NCAA Championship: Louisville Storms Back to Claim Title


Apr 8, 2013; Atlanta, GA, USA; Louisville Cardinals head coach Rick Pitino celebrates winning the national championship 82-76 against the Michigan Wolverines during the second half of the championship game in the 2013 NCAA mens Final Four at the Georgia Dome. Mandatory Credit: Richard Mackson-USA TODAY Sports

Fans across the nation and particularly in Atlanta’s Georgia Dome were able to enjoy one of the most well-played NCAA Finals games in history last night.  The Louisville Cardinals men’s basketball team won the NCAA championship by defeating the Michigan Wolverines 82 – 76 Monday night in a thrilling heavyweight bout which lived up to its billing.  The Louisville women will attempt to complete a basketball sweep when they take on Connecticut in New Orleans for their NCAA championship battle tonight.

The titanic battle was full of runs by both teams, as Michigan (31 – 8) surged to a 12-point lead in the first half, sparked by Spike Albrecht’s unconscious 3-point shooting.  But Louisville (35 – 5) was able to close the half on the back of Luke Hancock’s own prodigious shooting behind the arc.

The first half ended with Michigan leading 38 – 37, and it was reminiscent of a championship boxing match, with both teams exchanging body blows, and both teams getting back up and counter punching.  Albrecht knocked down four straight 3-pointers in the first half to provide the initial fireworks on his way to a career-high 17 points, which was unexpected as he averaged only 1.8 points per game coming into the contest.  Hancock also shot 4-of-4 behind the 3-point line in the first half, although his scoring outburst wasn’t as surprising as the reserve had scored 20 points against Wichita State in the Final Four semifinals.  Hancock also hit one more clutch 3-pointer in the second half to give Louisville its largest lead at 76 – 66, finished with 22 points, and locked up the Final Four Most Outstanding Player award in the process.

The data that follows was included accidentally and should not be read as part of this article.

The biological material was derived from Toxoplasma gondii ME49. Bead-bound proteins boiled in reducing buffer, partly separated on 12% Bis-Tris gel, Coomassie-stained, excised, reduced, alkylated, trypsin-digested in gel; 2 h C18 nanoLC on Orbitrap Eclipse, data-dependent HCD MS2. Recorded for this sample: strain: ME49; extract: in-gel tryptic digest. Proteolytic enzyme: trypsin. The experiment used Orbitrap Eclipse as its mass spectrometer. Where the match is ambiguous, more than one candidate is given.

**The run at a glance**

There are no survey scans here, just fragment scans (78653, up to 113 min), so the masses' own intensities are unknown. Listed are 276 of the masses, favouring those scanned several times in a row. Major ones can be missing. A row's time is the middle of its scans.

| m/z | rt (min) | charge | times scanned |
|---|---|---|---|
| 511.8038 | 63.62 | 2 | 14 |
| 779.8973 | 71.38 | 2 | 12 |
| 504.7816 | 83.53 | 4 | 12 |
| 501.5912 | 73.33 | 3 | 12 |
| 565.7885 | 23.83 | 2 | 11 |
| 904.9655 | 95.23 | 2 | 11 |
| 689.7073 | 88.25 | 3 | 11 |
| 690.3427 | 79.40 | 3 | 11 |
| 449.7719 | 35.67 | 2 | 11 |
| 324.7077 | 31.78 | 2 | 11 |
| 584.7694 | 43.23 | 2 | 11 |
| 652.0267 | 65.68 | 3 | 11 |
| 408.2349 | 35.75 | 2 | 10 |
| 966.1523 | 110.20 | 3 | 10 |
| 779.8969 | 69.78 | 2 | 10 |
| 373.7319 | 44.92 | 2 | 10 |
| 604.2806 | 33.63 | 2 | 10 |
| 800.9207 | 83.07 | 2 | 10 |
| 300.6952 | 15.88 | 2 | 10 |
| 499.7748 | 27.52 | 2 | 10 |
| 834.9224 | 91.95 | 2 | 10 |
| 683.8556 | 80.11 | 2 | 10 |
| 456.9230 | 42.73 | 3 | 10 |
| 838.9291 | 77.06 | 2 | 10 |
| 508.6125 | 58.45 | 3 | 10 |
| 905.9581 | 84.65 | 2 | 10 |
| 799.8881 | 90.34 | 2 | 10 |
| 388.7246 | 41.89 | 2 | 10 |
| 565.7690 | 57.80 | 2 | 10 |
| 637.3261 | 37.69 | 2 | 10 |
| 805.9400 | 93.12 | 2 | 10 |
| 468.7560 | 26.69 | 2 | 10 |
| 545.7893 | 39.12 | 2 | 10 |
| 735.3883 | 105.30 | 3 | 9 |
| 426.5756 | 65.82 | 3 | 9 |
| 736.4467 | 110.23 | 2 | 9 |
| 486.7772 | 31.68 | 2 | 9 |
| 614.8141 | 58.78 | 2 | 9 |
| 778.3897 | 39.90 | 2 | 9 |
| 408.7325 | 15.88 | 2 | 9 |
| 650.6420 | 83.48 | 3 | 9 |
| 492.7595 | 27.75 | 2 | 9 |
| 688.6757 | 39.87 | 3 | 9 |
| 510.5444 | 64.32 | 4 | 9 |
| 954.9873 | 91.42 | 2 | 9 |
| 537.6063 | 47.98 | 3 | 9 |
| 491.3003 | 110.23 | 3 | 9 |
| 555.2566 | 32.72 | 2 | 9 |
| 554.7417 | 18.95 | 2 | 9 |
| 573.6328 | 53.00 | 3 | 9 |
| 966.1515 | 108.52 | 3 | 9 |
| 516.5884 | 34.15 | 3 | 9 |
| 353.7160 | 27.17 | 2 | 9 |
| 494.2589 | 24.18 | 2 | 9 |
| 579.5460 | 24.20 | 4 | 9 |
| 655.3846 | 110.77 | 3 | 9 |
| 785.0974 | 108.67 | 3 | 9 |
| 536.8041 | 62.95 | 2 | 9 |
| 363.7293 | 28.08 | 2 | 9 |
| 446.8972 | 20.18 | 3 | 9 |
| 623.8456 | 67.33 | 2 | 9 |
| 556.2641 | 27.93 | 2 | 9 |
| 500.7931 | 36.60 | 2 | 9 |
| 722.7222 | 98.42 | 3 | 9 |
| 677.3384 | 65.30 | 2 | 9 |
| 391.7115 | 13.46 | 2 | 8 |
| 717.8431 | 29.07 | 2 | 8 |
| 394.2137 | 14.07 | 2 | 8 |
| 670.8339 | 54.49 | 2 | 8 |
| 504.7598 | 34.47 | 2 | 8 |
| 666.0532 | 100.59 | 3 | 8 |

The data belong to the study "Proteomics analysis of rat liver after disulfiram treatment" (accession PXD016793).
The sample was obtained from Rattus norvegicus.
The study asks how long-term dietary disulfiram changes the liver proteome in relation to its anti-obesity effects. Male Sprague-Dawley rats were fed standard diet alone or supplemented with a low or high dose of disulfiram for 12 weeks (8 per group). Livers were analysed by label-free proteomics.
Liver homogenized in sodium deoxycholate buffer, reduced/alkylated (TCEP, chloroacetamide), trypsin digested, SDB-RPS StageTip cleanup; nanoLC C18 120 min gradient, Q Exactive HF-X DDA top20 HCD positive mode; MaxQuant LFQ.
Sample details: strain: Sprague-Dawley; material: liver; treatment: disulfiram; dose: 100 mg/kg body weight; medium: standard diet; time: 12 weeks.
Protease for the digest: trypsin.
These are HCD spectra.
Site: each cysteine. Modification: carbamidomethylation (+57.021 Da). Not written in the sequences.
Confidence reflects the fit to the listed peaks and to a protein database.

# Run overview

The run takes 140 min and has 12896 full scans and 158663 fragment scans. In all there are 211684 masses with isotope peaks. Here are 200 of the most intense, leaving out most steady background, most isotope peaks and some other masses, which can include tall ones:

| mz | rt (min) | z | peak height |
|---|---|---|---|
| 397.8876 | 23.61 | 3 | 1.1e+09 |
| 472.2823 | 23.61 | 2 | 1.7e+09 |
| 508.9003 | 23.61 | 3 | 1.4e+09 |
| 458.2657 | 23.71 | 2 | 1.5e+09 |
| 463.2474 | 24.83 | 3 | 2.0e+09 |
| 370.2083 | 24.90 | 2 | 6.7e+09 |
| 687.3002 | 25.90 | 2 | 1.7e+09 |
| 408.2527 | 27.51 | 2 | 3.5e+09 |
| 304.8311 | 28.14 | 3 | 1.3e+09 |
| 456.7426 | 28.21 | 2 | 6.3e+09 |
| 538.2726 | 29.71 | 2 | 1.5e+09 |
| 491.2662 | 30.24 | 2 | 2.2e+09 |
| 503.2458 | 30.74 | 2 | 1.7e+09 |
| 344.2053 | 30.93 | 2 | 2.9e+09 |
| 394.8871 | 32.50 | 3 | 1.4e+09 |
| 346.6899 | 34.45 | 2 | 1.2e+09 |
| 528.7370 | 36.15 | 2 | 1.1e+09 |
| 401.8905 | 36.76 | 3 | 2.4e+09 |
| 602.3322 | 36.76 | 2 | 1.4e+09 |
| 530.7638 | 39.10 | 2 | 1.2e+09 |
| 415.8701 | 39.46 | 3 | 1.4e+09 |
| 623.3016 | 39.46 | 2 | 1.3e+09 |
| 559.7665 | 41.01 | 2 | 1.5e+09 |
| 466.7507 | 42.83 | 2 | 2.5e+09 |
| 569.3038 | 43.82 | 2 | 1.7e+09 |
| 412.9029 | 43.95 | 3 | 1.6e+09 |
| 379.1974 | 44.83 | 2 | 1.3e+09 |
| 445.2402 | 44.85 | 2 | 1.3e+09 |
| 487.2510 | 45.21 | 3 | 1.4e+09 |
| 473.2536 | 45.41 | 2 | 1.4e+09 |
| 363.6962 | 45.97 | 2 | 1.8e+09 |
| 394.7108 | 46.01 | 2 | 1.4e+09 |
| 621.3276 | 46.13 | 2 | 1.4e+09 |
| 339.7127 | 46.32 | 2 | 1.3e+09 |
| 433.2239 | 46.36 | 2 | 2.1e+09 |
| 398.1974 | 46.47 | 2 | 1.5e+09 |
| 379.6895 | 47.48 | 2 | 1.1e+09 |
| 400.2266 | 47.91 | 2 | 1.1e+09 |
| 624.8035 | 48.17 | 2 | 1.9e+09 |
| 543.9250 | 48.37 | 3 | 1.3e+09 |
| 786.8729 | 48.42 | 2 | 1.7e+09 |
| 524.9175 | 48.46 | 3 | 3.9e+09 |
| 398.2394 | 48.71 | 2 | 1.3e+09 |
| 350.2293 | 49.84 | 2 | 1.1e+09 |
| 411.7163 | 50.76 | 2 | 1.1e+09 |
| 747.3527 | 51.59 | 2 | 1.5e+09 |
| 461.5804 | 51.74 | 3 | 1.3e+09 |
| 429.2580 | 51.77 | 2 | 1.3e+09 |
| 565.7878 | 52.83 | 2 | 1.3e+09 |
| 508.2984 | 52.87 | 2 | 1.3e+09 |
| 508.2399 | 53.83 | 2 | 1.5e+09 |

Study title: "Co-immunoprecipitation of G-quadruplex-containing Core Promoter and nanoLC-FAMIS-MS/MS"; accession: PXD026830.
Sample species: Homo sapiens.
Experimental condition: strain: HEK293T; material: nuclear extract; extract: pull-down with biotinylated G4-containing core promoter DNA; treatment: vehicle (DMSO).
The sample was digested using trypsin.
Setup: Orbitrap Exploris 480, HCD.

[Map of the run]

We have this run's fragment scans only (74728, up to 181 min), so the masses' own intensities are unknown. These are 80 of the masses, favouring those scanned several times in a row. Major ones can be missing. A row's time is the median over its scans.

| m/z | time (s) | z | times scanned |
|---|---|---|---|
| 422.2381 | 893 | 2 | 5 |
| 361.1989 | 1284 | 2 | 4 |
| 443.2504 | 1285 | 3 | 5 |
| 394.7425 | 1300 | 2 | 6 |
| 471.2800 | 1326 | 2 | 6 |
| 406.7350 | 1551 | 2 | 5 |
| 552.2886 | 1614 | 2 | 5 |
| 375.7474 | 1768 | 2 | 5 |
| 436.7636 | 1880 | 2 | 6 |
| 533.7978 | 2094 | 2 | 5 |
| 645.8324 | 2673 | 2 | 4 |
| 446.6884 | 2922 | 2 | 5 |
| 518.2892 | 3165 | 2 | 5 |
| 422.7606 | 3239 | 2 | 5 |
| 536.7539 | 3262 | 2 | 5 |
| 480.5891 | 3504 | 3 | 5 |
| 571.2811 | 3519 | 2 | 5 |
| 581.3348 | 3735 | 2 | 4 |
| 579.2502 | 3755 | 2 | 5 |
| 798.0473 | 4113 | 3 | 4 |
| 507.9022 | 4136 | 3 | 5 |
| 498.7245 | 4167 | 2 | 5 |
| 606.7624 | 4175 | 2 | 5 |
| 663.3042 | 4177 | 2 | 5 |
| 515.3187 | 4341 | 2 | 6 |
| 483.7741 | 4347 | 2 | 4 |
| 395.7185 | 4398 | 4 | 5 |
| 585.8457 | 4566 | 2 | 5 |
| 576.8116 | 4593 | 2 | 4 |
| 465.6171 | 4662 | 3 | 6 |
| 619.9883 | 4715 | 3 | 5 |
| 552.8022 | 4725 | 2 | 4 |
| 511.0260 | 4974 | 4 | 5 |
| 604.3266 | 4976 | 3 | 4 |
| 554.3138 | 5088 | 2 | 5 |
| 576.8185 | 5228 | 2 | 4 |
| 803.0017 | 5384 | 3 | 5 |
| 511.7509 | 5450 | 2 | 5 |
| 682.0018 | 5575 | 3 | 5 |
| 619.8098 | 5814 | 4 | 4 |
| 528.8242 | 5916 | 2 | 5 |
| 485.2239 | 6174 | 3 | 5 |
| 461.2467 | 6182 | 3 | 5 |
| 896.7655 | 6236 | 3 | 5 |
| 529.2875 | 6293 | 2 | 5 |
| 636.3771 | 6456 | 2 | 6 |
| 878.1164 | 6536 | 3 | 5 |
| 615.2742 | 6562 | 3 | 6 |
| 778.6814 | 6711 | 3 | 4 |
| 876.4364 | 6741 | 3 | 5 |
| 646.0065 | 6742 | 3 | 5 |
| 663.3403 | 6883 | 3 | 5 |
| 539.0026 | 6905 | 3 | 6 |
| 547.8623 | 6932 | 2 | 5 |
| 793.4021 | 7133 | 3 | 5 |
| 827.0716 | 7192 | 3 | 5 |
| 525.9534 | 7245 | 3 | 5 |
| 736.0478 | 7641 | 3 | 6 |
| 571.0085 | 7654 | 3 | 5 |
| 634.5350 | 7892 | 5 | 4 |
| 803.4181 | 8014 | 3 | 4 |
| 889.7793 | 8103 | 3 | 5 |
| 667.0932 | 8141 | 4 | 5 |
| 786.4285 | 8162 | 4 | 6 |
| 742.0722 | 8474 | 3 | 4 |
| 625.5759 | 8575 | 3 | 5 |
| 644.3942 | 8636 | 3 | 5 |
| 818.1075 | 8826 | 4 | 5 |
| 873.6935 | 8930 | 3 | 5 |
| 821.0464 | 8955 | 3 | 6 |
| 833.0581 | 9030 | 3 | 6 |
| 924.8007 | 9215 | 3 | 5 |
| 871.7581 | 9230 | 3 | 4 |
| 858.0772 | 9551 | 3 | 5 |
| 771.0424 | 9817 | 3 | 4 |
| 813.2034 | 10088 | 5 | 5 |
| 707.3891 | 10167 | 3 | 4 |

But this was a true team win, as Louisville had many shining moments.  Point guard Peyton Siva penetrated and scored several buckets at the rim, including two off back screens.  Siva ended up with 18 points, six rebounds, five assists, and four steals, in another stat sheet-stuffing game.  However, the senior’s emotional leadership was probably his most important contribution, as he refused to let his team lose composure after falling behind early against a determined Michigan team.

That emotional spark carried over to Hancock and Chane Behanan who had a monster game on the boards, on his way to a double-double with 15 points and 12 rebounds, including one particular second half possession where he had several contested offensive rebounds and a putback in traffic.

Center Gorgui Dieng displayed a soft shooter’s touch from mid-range, as well as a surprisingly deft passing touch on his way to eight points and a game-high six assists.  Dieng also set several solid picks, corralled eight rebounds, and blocked three shots.

Michigan had their set of heroes also.  Consensus national Player of the Year Trey Burke, finished with a game-high 24 points, despite a swarming defense geared to limiting his scoring opportunities.  Glenn Robinson III and Tim Hardaway, Jr. both scored 12 points each, including a couple highlight reel dunks.

Michigan was able to grab the early lead, and keep the game close for most of the second half, but Louisville’s constant defensive pressure allowed the Cardinals to once again overcome a double-digit deficit by wearing down their opponents in the second half.  The best team in the nation won last night.

The hits just kept coming for Louisville head coach Rick Pitino, who earlier in the day was inducted into the Hall of Fame.  With the victory, he tied legendary coach John Wooden for career wins.  On Saturday, his thoroughbred racehorse won the Santa Anita Derby, a stepping stone for the Kentucky Derby.  His son Richard Pitino was named the head coach at Minnesota last week.  And most importantly, Rick Pitino won a tattoo, a pledge he made to his players if they won the national championship.

However, the most moving moment was during the post-game ceremony, when Kevin Ware, sidelined after his gruesome compound fracture in the game against Duke, cut down the nets.